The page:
Many years later, the narrator sees Radu again, completely by chance. This is the part where the novel switches to elaborate dream scenes that resemble long, surrealist-inflected episodes from the writings of another contemporary Romanian novelist, Mircea Cărtărescu, whose magnum opus, Solenoid, will be published by Deep Vellum in 2022, also Sean Cotter’s translation. The female narrator dreams of an old scholar, a venerable savant who has a theory that bodies may return to life after death: she finds herself led by him through a narrow maze in a basement of twisting hallways, with hidden niches and dark rooms. The old scholar is a sort of inverted Beatrice, Dante’s muse, who plays the role of initiator; or a reversed Eurydice who leads the narrator-poet into the otherworld. This is one of the moments in the novel that make Cârneci’s feminism very personal: an American feminist would never choose an old male scholar to play the role of initiator to a young woman (who voices her perfect “agreement” with him). Moreover, the old scholar has an important mission: like Beatrice, he is an initiator into the mystery of love, but an initiator who wants to protect its mystery.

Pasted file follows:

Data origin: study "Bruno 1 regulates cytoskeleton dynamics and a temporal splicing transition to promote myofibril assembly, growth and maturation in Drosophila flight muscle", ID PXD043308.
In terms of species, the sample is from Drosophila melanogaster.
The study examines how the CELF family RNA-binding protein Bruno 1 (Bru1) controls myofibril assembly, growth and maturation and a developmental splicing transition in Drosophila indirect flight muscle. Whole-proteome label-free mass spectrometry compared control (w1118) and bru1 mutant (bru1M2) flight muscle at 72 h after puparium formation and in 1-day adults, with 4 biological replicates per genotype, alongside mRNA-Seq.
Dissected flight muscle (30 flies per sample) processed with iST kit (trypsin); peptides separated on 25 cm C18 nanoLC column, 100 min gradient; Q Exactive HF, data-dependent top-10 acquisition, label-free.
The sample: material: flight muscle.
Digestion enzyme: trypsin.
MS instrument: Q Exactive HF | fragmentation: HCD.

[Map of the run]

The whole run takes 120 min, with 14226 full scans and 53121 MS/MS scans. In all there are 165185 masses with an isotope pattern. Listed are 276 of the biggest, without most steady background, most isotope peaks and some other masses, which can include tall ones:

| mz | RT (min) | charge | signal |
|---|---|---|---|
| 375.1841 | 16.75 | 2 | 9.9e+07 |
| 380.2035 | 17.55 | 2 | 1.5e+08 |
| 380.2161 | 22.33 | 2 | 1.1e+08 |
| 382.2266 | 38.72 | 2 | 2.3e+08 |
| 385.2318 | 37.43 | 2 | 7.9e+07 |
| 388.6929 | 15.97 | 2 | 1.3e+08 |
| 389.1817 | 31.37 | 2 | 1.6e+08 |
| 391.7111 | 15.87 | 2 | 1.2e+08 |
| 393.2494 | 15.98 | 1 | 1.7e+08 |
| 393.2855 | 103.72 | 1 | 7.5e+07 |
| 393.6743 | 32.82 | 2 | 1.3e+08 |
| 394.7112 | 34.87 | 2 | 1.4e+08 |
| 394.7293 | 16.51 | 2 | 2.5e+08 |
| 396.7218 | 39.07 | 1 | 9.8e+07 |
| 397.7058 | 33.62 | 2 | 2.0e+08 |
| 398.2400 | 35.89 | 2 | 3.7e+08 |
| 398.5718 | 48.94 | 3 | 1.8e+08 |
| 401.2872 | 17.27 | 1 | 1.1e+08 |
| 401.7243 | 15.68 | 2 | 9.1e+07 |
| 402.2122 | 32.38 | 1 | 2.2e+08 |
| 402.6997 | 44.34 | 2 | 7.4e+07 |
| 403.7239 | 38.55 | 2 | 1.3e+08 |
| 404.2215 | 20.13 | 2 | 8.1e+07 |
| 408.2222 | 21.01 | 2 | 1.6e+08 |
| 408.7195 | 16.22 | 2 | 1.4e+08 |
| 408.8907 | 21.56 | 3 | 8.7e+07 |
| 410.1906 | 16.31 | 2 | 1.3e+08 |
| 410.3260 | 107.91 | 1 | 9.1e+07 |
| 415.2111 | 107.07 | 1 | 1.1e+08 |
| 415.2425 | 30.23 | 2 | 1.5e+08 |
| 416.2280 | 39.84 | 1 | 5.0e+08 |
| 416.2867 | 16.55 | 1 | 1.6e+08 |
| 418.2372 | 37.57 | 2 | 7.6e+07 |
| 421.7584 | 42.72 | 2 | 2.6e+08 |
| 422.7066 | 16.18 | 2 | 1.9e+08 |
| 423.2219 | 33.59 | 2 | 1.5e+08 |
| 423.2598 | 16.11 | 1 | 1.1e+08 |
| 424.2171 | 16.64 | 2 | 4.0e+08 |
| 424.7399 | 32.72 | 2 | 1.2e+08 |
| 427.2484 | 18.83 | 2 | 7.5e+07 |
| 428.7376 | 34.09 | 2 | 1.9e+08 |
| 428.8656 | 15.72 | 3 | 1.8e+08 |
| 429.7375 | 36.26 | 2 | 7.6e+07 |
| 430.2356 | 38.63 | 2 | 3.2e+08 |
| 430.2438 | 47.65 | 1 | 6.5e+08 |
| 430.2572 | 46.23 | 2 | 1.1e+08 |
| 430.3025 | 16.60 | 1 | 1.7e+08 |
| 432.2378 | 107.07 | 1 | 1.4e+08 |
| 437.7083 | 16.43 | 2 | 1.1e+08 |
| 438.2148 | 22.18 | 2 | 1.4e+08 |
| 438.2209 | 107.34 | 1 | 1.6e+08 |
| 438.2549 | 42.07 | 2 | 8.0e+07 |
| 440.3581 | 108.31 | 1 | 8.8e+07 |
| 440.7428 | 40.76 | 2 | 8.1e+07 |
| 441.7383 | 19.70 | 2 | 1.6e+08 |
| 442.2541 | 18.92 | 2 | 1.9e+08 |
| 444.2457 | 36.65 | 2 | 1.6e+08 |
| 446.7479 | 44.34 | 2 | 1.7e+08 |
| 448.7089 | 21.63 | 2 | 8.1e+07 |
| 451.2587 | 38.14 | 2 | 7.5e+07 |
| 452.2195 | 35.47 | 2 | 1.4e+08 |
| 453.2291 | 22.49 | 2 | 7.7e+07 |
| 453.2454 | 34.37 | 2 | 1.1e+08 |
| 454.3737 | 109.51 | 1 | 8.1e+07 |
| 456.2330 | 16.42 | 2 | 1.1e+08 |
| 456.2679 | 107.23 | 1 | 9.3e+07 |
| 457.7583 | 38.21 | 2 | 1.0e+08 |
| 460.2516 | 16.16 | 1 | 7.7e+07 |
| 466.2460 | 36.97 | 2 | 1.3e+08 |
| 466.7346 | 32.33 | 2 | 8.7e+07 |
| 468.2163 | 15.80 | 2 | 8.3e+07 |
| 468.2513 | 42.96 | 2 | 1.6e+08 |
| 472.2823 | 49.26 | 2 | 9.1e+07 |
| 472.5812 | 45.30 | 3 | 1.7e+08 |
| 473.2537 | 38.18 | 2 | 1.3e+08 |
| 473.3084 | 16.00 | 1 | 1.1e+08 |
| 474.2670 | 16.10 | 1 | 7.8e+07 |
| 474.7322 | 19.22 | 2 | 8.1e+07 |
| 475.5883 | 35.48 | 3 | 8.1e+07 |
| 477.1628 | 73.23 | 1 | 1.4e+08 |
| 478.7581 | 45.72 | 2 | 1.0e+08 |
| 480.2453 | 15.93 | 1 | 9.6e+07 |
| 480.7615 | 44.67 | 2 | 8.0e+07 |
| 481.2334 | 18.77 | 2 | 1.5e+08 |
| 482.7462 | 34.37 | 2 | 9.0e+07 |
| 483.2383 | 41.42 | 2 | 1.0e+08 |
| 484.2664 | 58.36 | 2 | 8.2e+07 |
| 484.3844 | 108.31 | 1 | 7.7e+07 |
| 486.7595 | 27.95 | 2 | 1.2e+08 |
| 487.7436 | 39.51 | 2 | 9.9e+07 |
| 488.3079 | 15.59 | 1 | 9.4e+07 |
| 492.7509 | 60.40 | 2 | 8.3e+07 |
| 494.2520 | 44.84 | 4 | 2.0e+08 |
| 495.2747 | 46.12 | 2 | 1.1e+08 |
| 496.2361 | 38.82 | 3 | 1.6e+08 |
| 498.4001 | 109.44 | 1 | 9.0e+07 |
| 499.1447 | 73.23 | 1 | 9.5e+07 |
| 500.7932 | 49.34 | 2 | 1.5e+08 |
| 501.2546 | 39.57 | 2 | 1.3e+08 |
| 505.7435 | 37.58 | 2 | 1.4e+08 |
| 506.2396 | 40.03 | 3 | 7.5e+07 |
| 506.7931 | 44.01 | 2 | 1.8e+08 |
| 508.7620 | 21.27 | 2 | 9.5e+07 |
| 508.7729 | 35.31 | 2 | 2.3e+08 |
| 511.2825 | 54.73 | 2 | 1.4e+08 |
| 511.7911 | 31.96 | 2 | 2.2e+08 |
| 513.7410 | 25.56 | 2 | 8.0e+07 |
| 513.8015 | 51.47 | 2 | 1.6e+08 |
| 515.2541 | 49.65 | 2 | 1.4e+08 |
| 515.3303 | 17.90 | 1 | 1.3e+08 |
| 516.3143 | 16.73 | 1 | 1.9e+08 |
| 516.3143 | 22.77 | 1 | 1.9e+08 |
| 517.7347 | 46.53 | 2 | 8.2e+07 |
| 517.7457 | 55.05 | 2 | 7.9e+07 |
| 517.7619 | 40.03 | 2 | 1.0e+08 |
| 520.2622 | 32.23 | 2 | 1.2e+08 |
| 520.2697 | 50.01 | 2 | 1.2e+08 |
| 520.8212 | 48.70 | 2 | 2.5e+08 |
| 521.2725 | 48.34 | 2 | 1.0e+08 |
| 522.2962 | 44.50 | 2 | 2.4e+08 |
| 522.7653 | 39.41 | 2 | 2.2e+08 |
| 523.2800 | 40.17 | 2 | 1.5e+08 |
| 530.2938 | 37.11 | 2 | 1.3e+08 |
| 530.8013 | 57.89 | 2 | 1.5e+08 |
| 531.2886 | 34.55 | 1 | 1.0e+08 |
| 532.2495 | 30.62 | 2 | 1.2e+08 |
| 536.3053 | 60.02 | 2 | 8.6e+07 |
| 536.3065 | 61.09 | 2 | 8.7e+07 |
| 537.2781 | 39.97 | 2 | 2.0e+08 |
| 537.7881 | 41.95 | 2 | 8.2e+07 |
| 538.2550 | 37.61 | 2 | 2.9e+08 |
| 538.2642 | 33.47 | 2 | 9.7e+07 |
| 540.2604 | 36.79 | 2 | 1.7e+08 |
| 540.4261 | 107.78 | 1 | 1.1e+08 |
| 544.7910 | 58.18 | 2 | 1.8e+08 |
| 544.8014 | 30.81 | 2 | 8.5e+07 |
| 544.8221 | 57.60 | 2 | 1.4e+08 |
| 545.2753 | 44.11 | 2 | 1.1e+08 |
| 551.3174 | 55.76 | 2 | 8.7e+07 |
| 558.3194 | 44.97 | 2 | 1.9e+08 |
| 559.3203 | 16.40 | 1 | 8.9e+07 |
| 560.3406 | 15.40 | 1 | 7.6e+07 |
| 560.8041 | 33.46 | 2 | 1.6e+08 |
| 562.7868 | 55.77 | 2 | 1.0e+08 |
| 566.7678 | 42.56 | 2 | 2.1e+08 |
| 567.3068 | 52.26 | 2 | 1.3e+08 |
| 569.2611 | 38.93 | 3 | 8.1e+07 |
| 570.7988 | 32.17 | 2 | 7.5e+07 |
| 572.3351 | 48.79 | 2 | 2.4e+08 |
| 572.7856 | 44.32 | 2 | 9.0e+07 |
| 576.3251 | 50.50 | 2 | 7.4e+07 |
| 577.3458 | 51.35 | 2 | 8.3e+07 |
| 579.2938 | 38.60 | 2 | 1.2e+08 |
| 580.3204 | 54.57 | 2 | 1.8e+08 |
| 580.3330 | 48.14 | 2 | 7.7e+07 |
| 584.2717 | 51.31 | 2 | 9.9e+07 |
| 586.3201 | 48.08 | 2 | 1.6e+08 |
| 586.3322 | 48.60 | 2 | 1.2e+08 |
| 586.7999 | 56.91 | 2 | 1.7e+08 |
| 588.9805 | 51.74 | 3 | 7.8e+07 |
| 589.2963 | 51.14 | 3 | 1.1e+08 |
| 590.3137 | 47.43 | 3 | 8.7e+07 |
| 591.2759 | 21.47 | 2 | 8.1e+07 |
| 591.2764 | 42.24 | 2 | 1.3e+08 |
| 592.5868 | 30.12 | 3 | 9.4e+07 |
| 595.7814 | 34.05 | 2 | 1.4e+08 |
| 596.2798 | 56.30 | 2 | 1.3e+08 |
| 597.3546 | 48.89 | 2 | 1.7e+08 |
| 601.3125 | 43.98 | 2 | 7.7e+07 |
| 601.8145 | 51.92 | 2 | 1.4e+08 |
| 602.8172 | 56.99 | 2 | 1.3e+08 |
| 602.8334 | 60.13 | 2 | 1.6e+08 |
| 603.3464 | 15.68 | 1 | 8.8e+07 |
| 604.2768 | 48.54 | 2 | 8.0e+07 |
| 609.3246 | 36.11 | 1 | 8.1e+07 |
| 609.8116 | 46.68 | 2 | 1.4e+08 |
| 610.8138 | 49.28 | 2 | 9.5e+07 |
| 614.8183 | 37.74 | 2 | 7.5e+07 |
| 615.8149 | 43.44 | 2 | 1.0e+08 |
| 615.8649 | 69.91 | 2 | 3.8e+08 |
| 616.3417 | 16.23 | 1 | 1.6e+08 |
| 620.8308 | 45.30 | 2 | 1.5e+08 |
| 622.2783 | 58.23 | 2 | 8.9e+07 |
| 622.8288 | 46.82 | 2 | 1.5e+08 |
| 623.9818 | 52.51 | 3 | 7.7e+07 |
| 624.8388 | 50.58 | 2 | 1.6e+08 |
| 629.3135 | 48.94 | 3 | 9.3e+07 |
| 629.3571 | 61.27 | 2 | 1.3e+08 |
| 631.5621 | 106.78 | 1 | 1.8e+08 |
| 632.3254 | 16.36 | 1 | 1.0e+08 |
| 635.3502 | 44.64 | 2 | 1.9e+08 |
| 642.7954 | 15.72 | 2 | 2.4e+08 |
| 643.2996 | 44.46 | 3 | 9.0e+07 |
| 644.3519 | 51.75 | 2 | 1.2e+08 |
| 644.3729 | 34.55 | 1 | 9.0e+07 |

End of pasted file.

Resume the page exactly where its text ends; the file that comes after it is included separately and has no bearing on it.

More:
Like Cărtărescu, Cârneci is an admirer of Novalis, Hölderlin, and Nerval, and like him, she has been associated with postmodernism, but in the end, both are modernists with a foot in romanticism: “I am looking for a coherent image of the world, one that will fit into my mind, one where I can find my place. Or maybe a coherent magic of the world.” In one particular dream, the narrator holds her own hand and, as in Cărtărescu’s “The Twins” (from Nostalgia, originally published by New Directions in 2005, to be reissued by Penguin Modern Classics UK in 2021, Julian Semilian translation), she is a boy and a girl at the same time, until the boy-girl becomes only a boy who is invited by a woman in a supine position to sexually penetrate her. This scene takes place after the description of the 7.5 Richter-scale earthquake, an event that happened in Romania on March 4, 1977, and which initiates the narrator into the mystery of Death and the experience of Desolation. It is after the earthquake that the narrator “sees herself in all [her] ignorance and disarray” by placing a round mirror between her legs: “And what I saw amazed me, horrified me, and I fell into a kind of void.” The raw obscenity of this scene is reminiscent of Lispector, whose scenes of transgressions are themselves reminiscent of the French philosopher Georges Bataille, and who was discovered much earlier by the French publishing establishment than the American one. Already in the early ’90s, writers like Cixous had popularized Lispector in France, while in the States it was only after Benjamin Moser’s biography in 2012 that Lispector had become wildly known. This mystical feminism — in which the woman is part of something bigger than her, and her womanhood is inseparable from the laws of cosmos — combined with what the narrator (and, likely, the author herself) sees as essential biological differences between man and woman, create a very different feminism from its American counterpart. A feminism that posits that, because their bodies are different, men and women are essentially different, is not the same as a feminism that claims that there is no difference, including biological difference, between men and women. In FEM, the sexual organ, whether male or female, is seen as both animal and divine, instrument of creation and biology, immanent presence and transcendent enigma. These are reflections triggered by the contemplation of a penis: